# What is Cocktail Sort

**also known as cocktail shaker sort or bidirectional bubble sort, is a sorting algorithm that works by repeatedly traversing a list of items in both directions, swapping adjacent elements if they are in the wrong order.**

Cocktail sort,

Cocktail sort,

To picture it, imagine a bartender making a cocktail. They start by picking up the shaker and shaking it up and down to mix the ingredients. Similarly, the algorithm starts by going through the list from left to right and swapping any adjacent items that are out of order.

Once it reaches the end of the list, it switches directions and goes back through the list from right to left, again swapping adjacent elements that are in the wrong order. This process is repeated until no more swaps are necessary, at which point the list is considered sorted.

Overall, cocktail sort is similar to bubble sort, but it has the added benefit of sorting the list in both directions, which can sometimes result in faster sorting times.

## Who invented it?

The inventor of cocktail sort is not clear as it has been independently discovered and developed by multiple people over the years. However, it is known that the algorithm has been around since the early 20th century and has been used in various forms in different applications. The name "cocktail sort" is said to have been coined in the 1940s by computer scientist and mathematician Donald Knuth in his book "The Art of Computer Programming," in reference to the shuffling action of the algorithm.

## Pseudocode

```
function block_sort(list, block_size):
// Divide the list into blocks of size `block_size`
blocks = []
for i = 0 to length of list, increment by `block_size`:
block = list[i:i+block_size]
blocks.append(block)
// Sort each block using a comparison-based sorting algorithm (e.g. quicksort)
for i = 0 to length of blocks:
sort(blocks[i])
// Merge the sorted blocks back together into a single sorted list
result = []
while length of blocks > 0:
min_block = find_minimum_block(blocks)
result.append(min_block.pop(0))
if length of min_block > 0:
blocks.add(min_block)
else:
remove min_block from blocks
return result
function find_minimum_block(blocks):
min_block = blocks[0]
for block in blocks:
if block[0] < min_block[0]:
min_block = block
return min_block
```

- The algorithm takes an array of elements as input.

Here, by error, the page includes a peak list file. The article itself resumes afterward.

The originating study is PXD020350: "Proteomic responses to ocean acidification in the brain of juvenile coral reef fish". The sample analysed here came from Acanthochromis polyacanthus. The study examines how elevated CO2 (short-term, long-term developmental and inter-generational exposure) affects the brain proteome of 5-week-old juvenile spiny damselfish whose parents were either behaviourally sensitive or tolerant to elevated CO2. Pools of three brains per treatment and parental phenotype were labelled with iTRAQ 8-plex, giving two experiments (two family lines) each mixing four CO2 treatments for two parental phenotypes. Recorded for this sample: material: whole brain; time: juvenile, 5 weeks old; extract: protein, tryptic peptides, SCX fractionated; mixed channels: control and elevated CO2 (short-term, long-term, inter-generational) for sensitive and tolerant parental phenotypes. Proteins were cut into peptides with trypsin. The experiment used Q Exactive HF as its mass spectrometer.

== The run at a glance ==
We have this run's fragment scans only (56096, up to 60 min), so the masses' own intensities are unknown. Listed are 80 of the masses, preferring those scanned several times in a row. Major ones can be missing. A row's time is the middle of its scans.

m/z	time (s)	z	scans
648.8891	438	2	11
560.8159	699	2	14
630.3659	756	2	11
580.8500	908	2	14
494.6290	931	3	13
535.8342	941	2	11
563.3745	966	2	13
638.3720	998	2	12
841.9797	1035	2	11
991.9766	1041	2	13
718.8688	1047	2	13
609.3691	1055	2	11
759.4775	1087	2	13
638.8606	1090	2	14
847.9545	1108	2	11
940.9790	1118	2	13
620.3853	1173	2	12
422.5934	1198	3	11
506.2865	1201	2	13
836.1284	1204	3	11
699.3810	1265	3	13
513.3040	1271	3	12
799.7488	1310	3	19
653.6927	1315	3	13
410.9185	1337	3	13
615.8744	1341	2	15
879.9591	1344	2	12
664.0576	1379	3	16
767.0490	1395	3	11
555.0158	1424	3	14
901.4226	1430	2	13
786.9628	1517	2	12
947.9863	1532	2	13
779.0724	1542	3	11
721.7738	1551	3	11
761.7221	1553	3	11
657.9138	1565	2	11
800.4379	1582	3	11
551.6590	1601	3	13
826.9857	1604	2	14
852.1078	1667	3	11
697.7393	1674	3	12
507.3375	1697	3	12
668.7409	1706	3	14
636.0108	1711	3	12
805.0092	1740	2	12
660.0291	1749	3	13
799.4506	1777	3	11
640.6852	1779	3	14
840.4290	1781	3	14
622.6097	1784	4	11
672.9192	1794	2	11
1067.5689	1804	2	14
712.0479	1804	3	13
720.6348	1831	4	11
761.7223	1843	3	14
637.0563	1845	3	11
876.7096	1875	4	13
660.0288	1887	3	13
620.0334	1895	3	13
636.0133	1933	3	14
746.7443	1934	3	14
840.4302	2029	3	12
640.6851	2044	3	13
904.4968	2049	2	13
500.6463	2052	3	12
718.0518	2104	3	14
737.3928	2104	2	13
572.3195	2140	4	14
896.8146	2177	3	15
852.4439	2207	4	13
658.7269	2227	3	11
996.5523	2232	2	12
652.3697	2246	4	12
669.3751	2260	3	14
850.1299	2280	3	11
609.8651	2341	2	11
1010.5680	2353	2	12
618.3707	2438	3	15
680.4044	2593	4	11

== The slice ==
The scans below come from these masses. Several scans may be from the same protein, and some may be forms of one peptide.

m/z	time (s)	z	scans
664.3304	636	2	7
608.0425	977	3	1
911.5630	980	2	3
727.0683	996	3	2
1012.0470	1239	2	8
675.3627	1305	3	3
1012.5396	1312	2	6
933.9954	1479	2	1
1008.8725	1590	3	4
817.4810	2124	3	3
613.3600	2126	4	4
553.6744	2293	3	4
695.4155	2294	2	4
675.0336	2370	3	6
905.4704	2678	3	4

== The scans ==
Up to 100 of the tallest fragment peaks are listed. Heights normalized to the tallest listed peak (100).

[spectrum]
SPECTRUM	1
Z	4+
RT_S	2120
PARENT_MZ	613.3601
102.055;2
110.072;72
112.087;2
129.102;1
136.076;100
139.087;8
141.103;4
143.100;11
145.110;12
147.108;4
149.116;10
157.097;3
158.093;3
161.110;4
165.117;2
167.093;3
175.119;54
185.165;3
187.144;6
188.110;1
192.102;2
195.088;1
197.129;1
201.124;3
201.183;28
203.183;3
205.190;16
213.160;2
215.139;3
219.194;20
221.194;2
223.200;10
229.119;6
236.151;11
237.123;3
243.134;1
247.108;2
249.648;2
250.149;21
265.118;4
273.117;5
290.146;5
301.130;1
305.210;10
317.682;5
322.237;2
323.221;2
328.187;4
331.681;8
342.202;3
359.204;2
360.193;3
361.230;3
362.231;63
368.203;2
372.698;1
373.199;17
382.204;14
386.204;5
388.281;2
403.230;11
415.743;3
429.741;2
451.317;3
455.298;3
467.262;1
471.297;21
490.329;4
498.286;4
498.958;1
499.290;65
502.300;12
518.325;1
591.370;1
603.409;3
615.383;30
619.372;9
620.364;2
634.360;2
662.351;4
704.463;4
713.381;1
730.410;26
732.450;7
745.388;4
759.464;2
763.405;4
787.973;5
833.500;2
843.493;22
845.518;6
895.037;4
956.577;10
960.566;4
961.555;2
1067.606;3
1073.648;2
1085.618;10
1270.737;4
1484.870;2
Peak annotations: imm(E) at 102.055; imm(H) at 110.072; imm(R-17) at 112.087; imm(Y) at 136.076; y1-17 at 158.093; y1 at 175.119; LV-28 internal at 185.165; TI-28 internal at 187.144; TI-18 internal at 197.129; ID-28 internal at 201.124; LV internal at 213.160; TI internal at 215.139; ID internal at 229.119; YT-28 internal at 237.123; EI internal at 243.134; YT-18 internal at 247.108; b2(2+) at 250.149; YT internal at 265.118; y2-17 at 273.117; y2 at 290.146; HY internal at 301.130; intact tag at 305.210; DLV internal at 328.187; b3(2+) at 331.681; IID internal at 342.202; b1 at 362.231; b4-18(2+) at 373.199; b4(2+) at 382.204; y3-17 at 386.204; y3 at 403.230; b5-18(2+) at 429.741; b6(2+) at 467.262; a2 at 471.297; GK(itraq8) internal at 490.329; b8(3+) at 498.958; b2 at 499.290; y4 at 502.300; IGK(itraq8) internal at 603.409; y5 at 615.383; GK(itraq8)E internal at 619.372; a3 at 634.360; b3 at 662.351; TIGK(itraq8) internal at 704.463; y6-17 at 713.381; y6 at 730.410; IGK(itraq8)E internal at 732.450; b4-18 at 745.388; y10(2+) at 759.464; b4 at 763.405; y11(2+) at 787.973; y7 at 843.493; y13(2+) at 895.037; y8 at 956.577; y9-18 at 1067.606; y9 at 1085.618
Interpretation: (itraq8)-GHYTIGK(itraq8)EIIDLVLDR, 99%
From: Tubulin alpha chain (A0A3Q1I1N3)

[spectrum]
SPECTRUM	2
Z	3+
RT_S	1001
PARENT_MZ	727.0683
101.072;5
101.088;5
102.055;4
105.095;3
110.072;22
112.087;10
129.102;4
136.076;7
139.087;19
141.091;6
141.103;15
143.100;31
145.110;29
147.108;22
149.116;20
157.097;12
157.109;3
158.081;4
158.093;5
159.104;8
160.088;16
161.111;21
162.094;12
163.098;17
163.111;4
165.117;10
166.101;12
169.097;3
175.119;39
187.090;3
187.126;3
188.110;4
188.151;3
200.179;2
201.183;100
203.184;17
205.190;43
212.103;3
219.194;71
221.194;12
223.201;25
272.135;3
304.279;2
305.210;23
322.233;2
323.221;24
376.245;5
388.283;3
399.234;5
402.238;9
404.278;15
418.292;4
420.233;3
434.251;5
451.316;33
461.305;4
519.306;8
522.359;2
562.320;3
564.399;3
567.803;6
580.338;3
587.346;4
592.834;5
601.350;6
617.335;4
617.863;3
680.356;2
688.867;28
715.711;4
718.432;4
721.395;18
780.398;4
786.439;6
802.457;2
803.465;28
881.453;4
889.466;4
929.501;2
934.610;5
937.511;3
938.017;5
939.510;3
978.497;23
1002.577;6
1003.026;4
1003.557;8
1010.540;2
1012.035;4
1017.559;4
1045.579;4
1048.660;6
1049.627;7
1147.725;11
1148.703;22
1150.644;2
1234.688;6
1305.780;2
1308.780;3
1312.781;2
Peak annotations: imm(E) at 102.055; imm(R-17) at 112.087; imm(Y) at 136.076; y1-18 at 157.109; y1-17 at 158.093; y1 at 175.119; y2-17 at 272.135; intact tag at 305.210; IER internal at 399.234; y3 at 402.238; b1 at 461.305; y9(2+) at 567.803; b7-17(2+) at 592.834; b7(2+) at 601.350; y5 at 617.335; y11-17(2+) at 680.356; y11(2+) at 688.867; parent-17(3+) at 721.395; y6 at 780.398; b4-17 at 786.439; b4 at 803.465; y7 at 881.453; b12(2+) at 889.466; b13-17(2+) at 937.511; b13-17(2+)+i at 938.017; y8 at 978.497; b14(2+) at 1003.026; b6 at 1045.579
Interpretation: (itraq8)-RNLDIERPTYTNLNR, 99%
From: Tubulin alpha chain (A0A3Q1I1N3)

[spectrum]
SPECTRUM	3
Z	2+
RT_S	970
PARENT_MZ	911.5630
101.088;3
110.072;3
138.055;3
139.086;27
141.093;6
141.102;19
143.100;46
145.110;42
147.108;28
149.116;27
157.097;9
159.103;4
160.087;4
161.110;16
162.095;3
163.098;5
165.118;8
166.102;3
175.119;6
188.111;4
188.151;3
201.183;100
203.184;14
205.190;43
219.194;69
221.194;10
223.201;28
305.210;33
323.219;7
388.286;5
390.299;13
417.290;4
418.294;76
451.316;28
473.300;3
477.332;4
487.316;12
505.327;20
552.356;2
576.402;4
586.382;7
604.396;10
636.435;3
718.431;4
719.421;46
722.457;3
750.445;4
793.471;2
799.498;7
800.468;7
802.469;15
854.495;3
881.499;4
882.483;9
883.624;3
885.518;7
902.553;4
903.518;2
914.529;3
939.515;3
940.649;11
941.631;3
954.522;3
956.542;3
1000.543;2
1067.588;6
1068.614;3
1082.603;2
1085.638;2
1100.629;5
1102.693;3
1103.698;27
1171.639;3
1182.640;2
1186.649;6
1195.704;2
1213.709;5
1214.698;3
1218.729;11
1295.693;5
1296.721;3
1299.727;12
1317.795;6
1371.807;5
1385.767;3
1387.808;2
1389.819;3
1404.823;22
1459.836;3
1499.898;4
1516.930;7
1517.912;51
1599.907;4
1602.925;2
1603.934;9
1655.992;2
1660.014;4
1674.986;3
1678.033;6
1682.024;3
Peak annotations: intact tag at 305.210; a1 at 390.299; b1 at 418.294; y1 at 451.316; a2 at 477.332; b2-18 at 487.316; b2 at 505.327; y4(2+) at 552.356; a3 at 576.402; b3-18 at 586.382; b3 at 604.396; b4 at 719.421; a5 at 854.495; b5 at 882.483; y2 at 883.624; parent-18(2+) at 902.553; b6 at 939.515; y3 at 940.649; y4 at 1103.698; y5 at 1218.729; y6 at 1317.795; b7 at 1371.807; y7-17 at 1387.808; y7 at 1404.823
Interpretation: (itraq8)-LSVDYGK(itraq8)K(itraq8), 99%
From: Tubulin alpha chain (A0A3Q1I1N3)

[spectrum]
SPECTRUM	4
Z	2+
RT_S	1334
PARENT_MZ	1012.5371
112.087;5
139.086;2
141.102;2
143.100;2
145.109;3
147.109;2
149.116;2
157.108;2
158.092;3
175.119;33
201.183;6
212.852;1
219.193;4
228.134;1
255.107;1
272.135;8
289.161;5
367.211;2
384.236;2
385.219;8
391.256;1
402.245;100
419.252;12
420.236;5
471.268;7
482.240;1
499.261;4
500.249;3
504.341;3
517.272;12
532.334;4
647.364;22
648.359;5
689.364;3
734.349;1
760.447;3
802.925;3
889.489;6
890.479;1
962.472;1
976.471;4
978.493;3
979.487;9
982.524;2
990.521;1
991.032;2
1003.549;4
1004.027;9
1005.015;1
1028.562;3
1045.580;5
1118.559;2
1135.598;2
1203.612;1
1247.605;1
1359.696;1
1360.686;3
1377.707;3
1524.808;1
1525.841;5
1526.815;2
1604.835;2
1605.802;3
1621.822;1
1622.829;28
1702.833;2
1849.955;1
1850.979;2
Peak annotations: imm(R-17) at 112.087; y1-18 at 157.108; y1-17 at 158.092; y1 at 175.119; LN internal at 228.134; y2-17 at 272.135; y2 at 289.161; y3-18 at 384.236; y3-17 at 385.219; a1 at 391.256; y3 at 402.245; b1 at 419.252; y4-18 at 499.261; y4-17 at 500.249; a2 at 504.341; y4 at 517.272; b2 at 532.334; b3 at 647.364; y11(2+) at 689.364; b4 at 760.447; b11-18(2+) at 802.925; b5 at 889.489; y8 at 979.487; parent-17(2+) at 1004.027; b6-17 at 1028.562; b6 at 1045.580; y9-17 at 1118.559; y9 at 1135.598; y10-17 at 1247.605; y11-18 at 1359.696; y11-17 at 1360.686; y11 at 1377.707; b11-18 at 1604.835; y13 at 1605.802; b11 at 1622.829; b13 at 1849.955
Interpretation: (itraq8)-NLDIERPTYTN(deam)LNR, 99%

- The variable `n` is set to the length of the array, and two more variables `start` and `end` are initialized to the first and last indices of the array, respectively.

- The algorithm then enters a while loop that continues as long as any swaps are made during the traversals of the array.

- Inside the loop, the algorithm first traverses the array from left to right, comparing adjacent elements and swapping them if they are in the wrong order. If any swaps are made, the `is_swapped` flag is set to `true`.

- If no swaps were made during the left-to-right traversal, the loop is exited early, since the array is already sorted.

- Otherwise, the algorithm traverses the array from right to left, again comparing adjacent elements and swapping them if necessary. If any swaps are made, the `is_swapped` flag is set to `true`.

- If no swaps were made during the right-to-left traversal, the loop is exited early, since the array is already sorted.

- The `start` and `end` variables are adjusted to exclude the elements that have already been sorted, and the loop repeats from the top.

- Once the loop is exited, the sorted array is returned as output.

- The variable `n` is set to the length of the array, and two more variables `start` and `end` are initialized to the first and last indices of the array, respectively.

- The algorithm then enters a while loop that continues as long as any swaps are made during the traversals of the array.

- Inside the loop, the algorithm first traverses the array from left to right, comparing adjacent elements and swapping them if they are in the wrong order. If any swaps are made, the `is_swapped` flag is set to `true`.

- If no swaps were made during the left-to-right traversal, the loop is exited early, since the array is already sorted.

- Otherwise, the algorithm traverses the array from right to left, again comparing adjacent elements and swapping them if necessary. If any swaps are made, the `is_swapped` flag is set to `true`.

- If no swaps were made during the right-to-left traversal, the loop is exited early, since the array is already sorted.

- The `start` and `end` variables are adjusted to exclude the elements that have already been sorted, and the loop repeats from the top.